Author Archives: NAOMI

The Networked Automation and Organizational Media Interface.

Handy One-Liners – Full Debian Update

This one is great for a “Full Update” on debian / ubuntu machines.

It calls the script without ever installing anything (assuming curl is installed).  Be sure to run as root, either with sudo or as root directly.

As you can see in the snippet; it uses a script that is remotely hosted (in a github gist).  This is great because you  can see exactly what it does by looking at the script.  It just calls system commands, so it can’t do anything malicious.  Just run sudo, then the above command and it will run the below script:

Another trick you can do with something like this, is copy it to  /usr/bin/fullupdate (as root of course), and ensure its executable “sudo chmod +x /usr/bin/fullupdate”.  Then you can call “sudo fullupdate”, from anywhere and use it when needed. Alternatively, you can use it on a cron to run on a schedule!  If you don’t want all the options, just download the script and change it for your liking.

 

Welcome to open source.

DIY Eclipse Glasses

Nothing Fancy here, but they work. (Use are your own risk)

First off, never look directly into the sun!  Always have the PROPER eye protection!

Supplies
1. Pen
2. Paper
3. Cereal box
4. Aluminum foil
5. Scissors

Yes, that’s it!

How to make an eclipse viewer yourself:
1. Put the cereal box on the piece of paper and trace the outline of the bottom of the box, creating a rectangle.
2. Cut out the rectangle.
3. Take two pieces of tape and make loops, then place them on both ends of the rectangle.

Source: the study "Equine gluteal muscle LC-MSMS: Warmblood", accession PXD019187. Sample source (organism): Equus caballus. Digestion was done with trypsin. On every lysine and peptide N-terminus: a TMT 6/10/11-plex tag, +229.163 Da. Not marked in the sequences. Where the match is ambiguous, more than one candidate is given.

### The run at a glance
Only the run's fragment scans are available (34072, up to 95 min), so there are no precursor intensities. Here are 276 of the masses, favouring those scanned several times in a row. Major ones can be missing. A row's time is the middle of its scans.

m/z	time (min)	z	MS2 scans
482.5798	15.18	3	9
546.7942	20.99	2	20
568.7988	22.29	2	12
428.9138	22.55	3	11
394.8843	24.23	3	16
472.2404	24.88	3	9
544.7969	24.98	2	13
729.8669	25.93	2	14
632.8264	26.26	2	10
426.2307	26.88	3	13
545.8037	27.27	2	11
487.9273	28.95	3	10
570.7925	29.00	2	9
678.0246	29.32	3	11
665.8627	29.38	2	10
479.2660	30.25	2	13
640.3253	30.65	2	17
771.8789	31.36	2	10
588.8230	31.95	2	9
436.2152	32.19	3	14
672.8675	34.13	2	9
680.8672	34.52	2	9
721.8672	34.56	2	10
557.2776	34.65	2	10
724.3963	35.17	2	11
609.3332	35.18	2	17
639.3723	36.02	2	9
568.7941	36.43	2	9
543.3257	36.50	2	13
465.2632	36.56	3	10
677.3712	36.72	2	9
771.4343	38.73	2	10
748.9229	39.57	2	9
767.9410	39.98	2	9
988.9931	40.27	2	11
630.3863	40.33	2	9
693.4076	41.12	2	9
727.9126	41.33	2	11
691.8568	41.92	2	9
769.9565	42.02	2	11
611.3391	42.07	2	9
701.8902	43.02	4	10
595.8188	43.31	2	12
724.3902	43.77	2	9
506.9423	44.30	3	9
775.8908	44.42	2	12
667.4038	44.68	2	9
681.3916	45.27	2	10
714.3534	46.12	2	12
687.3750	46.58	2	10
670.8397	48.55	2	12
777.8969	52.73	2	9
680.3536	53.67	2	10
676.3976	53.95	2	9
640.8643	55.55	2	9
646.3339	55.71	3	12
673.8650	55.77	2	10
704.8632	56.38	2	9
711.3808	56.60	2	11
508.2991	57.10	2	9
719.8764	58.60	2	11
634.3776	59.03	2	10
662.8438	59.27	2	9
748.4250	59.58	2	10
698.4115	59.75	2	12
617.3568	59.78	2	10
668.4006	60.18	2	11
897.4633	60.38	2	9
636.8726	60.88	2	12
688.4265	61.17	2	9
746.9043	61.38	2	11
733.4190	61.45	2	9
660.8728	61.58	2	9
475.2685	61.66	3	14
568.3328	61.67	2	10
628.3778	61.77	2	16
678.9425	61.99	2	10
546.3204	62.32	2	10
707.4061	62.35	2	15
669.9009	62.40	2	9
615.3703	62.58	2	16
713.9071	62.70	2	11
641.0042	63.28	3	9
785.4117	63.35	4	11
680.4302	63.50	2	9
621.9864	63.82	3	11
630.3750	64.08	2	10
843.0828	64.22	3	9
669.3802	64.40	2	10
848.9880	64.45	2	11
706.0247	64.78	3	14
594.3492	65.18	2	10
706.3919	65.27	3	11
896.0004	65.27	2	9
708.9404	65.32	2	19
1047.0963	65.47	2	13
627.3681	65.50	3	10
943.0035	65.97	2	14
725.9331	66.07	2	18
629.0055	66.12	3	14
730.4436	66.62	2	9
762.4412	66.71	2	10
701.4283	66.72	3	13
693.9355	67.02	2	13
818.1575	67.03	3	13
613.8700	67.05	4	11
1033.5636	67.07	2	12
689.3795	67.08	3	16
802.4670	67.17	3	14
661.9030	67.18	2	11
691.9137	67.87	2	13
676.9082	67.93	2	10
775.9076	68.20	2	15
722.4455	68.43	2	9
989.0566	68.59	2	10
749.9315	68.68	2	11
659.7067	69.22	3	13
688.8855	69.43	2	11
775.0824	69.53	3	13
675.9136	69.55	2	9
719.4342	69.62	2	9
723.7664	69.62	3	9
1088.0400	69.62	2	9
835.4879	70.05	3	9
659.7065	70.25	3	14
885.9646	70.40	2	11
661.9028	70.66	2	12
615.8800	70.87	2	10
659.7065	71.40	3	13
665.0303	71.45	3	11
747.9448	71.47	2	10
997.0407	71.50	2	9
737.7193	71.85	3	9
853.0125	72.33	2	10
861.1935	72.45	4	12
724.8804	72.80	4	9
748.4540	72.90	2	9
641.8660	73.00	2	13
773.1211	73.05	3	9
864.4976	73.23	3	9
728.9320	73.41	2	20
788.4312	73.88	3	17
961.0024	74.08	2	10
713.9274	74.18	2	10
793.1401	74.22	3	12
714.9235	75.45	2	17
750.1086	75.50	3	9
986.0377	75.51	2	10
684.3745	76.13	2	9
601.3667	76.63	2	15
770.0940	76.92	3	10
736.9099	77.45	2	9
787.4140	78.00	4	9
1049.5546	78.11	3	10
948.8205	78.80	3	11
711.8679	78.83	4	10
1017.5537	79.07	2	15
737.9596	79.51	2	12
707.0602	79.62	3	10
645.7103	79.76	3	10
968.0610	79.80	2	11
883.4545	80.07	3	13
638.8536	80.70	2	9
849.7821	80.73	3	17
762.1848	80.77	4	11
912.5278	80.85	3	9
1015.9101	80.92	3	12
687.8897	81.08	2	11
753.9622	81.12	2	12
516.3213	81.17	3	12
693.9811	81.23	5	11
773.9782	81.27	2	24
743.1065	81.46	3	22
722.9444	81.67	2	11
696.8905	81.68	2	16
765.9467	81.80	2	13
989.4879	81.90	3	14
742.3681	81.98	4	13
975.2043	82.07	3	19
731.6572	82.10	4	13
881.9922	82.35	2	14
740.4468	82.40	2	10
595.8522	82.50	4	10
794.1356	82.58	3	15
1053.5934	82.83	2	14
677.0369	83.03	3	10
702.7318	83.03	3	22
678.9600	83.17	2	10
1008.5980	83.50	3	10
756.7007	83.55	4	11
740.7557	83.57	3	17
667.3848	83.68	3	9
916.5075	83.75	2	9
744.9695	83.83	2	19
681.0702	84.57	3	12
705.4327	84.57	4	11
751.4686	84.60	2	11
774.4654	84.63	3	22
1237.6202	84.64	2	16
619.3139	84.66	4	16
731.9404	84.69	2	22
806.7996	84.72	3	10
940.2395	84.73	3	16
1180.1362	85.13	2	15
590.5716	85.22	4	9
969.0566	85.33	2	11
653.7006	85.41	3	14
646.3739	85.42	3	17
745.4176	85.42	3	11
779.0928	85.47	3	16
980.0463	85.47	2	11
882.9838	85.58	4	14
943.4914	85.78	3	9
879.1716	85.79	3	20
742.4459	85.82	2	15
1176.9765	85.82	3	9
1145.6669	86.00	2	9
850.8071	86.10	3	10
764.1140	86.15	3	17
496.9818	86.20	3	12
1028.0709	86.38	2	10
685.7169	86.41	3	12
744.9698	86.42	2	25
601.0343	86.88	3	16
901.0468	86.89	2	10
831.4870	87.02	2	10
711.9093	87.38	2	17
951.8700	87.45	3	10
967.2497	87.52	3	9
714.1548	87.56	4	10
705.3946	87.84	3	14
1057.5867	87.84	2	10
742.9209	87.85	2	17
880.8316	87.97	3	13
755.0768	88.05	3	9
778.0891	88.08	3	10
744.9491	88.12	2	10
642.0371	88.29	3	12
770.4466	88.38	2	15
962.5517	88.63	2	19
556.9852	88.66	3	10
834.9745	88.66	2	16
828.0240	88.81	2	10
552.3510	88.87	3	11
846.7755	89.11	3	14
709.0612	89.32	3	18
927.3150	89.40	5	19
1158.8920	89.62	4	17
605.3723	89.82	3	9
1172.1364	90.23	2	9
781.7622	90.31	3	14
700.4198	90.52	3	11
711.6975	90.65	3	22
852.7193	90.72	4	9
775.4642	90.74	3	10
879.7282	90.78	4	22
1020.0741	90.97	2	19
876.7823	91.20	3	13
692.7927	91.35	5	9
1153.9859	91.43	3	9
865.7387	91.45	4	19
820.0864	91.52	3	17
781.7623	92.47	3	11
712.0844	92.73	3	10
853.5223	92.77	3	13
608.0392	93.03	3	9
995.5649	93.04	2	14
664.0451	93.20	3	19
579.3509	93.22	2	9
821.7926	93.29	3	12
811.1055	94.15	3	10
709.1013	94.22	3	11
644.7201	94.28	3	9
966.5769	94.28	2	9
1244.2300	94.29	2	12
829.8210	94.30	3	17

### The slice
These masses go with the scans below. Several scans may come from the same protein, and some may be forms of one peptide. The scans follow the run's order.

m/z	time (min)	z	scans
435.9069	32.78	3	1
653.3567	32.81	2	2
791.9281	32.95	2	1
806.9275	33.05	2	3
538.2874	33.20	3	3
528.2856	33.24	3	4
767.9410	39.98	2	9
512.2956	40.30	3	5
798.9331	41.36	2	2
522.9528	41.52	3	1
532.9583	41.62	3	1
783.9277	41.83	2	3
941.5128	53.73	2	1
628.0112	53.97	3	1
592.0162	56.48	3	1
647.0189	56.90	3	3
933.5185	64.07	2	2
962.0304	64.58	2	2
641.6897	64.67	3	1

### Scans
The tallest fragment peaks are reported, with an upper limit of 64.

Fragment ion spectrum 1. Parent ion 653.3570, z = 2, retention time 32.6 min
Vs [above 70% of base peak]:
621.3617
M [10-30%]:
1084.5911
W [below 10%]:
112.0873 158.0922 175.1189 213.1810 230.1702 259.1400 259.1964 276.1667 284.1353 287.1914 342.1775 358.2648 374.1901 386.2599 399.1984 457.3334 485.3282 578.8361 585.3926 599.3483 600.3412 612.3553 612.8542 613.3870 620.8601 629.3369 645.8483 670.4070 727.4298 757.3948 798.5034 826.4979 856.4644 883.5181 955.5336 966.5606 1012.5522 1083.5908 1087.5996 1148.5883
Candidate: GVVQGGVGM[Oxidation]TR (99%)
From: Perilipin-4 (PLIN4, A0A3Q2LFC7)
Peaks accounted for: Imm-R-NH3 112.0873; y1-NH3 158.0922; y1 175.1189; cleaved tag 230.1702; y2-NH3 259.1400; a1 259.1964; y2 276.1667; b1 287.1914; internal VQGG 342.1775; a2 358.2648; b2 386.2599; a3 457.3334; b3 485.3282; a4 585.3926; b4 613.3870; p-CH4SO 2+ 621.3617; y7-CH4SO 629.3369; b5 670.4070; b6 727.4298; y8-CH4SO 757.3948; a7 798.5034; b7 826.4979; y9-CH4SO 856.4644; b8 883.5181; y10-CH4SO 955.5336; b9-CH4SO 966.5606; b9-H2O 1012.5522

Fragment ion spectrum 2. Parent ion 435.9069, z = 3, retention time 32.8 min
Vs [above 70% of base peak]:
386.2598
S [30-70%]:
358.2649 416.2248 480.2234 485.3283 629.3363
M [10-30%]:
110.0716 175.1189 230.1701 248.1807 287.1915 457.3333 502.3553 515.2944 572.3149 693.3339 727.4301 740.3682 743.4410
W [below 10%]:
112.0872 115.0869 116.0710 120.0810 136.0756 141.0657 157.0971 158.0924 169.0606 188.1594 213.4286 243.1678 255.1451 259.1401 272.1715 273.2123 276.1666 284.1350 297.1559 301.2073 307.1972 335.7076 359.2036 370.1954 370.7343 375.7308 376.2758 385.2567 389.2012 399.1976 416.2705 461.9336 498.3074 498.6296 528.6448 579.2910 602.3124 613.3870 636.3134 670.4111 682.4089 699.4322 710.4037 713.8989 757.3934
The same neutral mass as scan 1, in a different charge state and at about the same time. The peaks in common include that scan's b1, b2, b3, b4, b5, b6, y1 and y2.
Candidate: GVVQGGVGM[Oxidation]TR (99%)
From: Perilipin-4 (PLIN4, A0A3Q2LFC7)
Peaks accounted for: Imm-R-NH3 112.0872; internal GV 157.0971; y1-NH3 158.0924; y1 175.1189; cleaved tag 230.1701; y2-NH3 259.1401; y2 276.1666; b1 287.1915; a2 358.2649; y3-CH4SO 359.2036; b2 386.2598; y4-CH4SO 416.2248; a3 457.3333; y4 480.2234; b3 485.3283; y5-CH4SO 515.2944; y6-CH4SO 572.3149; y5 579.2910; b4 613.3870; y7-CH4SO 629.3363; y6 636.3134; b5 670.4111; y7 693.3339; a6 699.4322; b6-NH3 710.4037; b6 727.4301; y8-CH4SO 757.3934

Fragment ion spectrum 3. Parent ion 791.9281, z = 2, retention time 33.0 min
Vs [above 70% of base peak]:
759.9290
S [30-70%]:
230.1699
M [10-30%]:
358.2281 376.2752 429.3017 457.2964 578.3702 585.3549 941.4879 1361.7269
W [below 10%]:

4. Take the piece of paper and place it inside the bottom of the cereal box tape-side down.
5. Close the cereal box up once the piece of paper is inside.
6. Create two holes in the top of the box, one on each side.
7. Cut the holes out with scissors — one will be for your eye, and the other will be covered by foil.
8. Tape the top of the box down revealing the two holes.

9. Take a piece of aluminum foil and cover one of the holes up (it doesn’t matter which one you choose.)
10. Take your pen, make a tiny hole in the middle of the aluminum foil.

And you’re done!

Got an Idea? Need Help? Raspberry PI prototyping!

Just another thing that I helping with lately.  If anyone need help with a new idea for a Raspberry PI, or IoT device message me.  I have been  through several POC’s (proof of concepts).

Keep in mind, if you are working on a new product; or sensitive information I keep all client info secret, and have no issues with an NDA.

  • Home Automation
  • Voice Recognition
  • Several TTS/STT Options
  • Custom Hardware
    • Integration with existing hardware
  • Custom Software
    • Custom Plugins/Adjustments
    • Coding
  • R&D on Subject Matter
    • Build
    • Test
    • Design
  • … and whatever else is needed …

Happy to just answer questions; or see what I can do to help.  Just contact me.

Building E-Vehicle/Robot for Son!

I am building a robot (named aptly: Kill Switch) from old parts I had laying around, and it is powered by hub motors from a ‘hover-board’.  The stats were pretty strong for small kids; so I am building a lot of safety into it.

This will include software, and hardware measures to ‘take over’ the device, and even limit speed.  Eventually I will be able to return him back to a certain spot with playtime is over.  I hope to automated charging as well eventually.  There are a lot of features I have ready; however I am still building out the hardware.